SAN DIEGO (CNS) - An election season that brought allegations of sexual harassment, campaign office vandalism and a torrent of political TV ads came to an end Tuesday with less than half of San Diegans casting ballots.
County Registrar of Voters Michael Vu said he expects the final turnout will be around 43-46 percent, about eight points lower than his late-Monday projection. He told City News Service the final turnout number will be determined when the election results are certified in a few weeks.
A low turnout for the general election was no surprise.
On Monday, Vince Vasquez of the National University System Institute for Policy Research projected turnout would be more like 34-38 percent -- the lowest figure in more than 30 years for an election with a governor's race at the top of the ballot.
New voters -- either young or from formerly marginalized ethnic groups -- aren't used to voting frequently, Vasquez said. He also said the rise of voters declining to state a party preference means there is less motivation to cast a ballot. That makes the problems systemic and could take into the next decade to solve, he said.
Most, but not all, of the political vitriol emanated from a fight for a congressional seat that represents part of central and northern San Diego County.
Rep. Scott Peters, D-San Diego, was in an uphill battle to keep his seat, which he narrowly won in 2012 in a district that had been targeted by Democrats for about a decade.
Recent polling had him in a virtual dead heat with Republican challenger Carl DeMaio. Also, more GOP voters sent back their absentee ballots than Democrats, according to observers who tracked the returns.
A former campaign aide alleged over the weekend that DeMaio engaged in sexual misconduct. DeMaio blamed the Peters campaign for orchestrating a "character assassination attempt," something the congressman denied.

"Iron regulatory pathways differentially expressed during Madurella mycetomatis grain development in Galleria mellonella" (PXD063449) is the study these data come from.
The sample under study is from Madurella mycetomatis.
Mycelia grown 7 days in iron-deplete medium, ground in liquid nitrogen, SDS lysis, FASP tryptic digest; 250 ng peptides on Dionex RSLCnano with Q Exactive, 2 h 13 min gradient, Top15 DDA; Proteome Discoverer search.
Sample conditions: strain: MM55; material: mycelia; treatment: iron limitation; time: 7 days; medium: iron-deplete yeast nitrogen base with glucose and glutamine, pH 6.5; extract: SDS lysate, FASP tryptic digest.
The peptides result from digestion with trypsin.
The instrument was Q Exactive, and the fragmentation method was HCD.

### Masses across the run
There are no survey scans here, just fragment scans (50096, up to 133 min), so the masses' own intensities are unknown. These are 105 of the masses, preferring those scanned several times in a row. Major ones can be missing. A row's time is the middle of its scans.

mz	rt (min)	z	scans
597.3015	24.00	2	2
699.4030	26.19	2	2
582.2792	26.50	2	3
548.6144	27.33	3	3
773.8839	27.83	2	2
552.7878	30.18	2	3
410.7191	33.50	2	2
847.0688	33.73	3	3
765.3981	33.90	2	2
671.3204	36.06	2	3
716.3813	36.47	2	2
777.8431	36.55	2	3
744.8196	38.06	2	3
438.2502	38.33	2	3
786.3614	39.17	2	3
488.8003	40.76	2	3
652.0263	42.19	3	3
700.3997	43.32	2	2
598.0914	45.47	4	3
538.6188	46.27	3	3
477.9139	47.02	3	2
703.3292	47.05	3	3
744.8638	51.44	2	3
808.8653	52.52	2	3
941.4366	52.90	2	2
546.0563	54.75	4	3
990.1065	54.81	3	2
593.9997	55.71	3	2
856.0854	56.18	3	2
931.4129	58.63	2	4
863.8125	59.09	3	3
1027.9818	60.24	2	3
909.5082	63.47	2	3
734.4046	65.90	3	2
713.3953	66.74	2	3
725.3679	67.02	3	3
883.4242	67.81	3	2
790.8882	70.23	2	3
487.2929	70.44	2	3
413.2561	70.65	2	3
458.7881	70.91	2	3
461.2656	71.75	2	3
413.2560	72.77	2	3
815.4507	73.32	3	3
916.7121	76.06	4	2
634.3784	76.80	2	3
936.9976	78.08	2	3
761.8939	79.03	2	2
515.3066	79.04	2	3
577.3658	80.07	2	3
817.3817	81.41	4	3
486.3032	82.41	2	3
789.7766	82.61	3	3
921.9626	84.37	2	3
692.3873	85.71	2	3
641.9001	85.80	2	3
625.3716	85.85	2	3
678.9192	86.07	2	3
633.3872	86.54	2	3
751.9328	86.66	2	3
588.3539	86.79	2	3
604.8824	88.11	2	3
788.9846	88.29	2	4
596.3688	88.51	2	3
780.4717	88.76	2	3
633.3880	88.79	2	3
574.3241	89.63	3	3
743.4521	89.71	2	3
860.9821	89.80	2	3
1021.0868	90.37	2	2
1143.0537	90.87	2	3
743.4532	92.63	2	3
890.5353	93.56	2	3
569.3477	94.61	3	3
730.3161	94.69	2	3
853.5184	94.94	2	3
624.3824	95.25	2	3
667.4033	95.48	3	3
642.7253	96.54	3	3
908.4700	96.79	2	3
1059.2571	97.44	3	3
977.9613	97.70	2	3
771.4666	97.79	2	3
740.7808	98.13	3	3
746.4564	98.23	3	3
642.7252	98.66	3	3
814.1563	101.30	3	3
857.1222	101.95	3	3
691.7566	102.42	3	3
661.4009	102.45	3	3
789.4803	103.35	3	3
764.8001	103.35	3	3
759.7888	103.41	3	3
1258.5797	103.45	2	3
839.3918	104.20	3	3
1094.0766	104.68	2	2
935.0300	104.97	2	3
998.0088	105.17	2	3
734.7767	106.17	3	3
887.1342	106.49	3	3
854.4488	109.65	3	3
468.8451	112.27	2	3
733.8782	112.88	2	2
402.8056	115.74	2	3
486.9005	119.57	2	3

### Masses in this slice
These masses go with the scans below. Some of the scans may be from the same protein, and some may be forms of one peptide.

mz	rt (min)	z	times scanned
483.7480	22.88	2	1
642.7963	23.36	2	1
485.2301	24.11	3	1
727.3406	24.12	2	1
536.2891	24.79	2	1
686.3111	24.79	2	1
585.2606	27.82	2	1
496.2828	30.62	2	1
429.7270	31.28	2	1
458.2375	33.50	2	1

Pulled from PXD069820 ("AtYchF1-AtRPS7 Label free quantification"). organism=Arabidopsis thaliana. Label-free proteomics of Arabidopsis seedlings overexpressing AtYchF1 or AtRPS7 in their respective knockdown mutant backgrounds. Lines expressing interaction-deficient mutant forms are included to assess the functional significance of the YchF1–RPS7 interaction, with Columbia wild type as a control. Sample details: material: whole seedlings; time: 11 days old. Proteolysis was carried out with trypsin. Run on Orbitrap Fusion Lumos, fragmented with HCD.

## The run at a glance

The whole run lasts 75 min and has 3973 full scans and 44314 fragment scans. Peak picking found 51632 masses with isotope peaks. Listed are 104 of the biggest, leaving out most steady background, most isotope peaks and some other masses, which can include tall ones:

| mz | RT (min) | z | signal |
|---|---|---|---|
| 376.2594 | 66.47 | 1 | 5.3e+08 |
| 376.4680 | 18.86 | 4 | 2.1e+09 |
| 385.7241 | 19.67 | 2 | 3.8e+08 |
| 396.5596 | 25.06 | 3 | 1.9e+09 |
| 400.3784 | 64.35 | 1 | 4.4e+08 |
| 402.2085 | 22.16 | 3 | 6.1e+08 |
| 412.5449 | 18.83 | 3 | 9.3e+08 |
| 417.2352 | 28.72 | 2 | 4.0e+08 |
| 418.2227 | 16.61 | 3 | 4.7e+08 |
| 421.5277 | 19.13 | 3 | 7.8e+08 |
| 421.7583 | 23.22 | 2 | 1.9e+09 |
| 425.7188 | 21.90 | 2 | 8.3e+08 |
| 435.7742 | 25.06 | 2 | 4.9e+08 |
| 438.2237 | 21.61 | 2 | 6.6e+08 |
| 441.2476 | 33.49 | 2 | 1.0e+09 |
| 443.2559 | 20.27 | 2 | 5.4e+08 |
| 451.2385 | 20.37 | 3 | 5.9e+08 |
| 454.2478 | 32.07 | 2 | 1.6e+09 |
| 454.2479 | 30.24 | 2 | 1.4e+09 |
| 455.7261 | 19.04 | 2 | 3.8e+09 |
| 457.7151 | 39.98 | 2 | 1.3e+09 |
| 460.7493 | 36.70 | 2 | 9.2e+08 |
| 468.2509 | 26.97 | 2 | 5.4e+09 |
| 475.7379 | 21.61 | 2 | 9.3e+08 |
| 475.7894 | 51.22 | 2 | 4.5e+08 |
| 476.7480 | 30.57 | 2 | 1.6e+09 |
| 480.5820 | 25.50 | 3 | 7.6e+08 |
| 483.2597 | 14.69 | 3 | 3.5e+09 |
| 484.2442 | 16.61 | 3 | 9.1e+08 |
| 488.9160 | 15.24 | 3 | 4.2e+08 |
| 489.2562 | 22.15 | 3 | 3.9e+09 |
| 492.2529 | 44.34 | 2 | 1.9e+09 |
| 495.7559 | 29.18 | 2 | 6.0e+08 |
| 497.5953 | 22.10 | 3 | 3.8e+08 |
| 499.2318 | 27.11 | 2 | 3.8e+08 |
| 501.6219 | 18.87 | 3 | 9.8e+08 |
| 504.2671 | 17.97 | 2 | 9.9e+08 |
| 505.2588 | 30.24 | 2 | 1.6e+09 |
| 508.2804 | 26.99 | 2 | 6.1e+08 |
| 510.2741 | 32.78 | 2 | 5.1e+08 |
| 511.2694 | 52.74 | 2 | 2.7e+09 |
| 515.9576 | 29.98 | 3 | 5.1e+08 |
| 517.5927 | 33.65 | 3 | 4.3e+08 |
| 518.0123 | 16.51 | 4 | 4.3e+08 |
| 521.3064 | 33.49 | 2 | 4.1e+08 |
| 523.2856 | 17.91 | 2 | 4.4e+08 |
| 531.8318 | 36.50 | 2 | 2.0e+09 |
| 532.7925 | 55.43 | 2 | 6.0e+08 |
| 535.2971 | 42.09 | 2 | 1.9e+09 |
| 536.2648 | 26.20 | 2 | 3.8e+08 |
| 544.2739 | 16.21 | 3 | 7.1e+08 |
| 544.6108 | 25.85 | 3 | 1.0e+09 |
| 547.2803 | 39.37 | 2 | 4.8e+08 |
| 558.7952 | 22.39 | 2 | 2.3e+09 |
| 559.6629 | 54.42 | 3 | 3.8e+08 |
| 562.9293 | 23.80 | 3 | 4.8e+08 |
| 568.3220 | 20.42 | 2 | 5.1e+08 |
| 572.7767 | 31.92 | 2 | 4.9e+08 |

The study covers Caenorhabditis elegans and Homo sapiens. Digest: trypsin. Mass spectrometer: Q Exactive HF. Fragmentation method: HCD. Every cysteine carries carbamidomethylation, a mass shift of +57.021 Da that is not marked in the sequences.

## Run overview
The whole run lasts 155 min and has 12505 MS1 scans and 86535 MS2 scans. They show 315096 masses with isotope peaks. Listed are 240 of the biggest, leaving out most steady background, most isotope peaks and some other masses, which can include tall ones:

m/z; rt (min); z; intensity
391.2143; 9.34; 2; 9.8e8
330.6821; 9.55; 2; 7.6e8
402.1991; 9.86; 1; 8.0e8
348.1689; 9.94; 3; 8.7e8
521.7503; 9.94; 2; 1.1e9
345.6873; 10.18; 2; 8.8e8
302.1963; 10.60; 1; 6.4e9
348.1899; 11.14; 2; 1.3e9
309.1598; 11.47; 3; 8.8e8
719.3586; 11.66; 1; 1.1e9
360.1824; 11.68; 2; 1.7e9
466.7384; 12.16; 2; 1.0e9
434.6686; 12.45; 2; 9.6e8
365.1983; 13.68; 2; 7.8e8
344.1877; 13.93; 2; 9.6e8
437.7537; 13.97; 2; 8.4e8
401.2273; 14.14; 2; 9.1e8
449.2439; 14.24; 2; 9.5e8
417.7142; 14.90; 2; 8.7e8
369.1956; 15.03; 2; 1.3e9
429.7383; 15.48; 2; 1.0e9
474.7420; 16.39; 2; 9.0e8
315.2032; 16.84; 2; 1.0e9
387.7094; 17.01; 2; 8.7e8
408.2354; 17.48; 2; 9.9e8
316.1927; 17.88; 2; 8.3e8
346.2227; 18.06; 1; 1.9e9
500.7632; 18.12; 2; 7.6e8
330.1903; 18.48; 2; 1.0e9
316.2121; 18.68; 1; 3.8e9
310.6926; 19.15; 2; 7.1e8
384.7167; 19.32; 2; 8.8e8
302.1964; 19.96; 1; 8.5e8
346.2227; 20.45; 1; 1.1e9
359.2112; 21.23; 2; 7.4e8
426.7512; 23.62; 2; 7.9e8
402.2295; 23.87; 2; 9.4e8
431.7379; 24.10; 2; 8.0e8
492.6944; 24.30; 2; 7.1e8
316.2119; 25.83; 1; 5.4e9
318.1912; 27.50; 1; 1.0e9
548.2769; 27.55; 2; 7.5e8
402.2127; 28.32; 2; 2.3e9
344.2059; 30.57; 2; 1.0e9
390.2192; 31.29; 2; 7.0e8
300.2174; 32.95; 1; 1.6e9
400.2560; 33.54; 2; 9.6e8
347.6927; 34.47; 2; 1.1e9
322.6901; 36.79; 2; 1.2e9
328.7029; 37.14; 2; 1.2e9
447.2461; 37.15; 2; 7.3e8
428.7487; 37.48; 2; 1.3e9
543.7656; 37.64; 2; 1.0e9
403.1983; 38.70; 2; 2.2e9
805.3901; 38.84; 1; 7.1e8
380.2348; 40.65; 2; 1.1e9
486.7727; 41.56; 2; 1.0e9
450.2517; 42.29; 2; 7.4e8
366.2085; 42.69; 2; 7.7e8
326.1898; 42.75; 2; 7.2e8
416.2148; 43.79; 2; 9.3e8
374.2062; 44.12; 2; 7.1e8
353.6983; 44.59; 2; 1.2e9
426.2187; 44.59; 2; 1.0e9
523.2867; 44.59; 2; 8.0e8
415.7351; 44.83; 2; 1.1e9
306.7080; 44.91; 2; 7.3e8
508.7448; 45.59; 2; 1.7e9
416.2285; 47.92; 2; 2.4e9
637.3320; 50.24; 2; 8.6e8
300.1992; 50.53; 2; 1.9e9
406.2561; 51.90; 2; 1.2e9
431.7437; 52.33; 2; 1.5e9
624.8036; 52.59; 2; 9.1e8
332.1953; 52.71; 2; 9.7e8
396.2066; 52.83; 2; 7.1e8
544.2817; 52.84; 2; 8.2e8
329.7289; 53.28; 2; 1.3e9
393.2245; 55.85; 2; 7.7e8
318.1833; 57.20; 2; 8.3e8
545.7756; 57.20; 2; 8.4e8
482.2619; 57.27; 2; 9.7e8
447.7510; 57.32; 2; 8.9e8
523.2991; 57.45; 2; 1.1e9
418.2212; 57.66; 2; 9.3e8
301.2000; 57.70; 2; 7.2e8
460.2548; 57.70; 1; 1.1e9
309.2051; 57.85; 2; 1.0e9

Prosecutors declined to file criminal sexual harassment charges against DeMaio involving previous, and similar, claims by another former campaign staffer due to insufficient evidence. No charges were issued in the office break-in case, which took place at DeMaio's campaign headquarters earlier this year.
Also on the ballot this year were statewide offices such as governor, attorney general and state superintendent of public instruction. San Diegan Ron Nehring, a former state Republican Party chairman, was on the ballot for lieutenant governor against incumbent Gavin Newsom.
San Diego County Taxpayers Association Vice President Chris Cate and education consultant Carol Kim sought an open seat on the San Diego City Council.
Several mayoral races were also being decided Tuesday.
Vu said around 330,000 mail ballots had been returned, with more than 1,000 of those turned in to the Registrar of Voters Office in Kearny Mesa by late Tuesday morning.
San Diego's traditional "Election Central" opened at Golden Hall, 202 C St. this evening, while the major political parties were holding events at nearby hotels -- the Democrats at the Westin next to Horton Plaza and the GOP at the US Grant.
The first count, covering absentee ballots received up to that point, were to be released shortly after 8 p.m., according to Vu.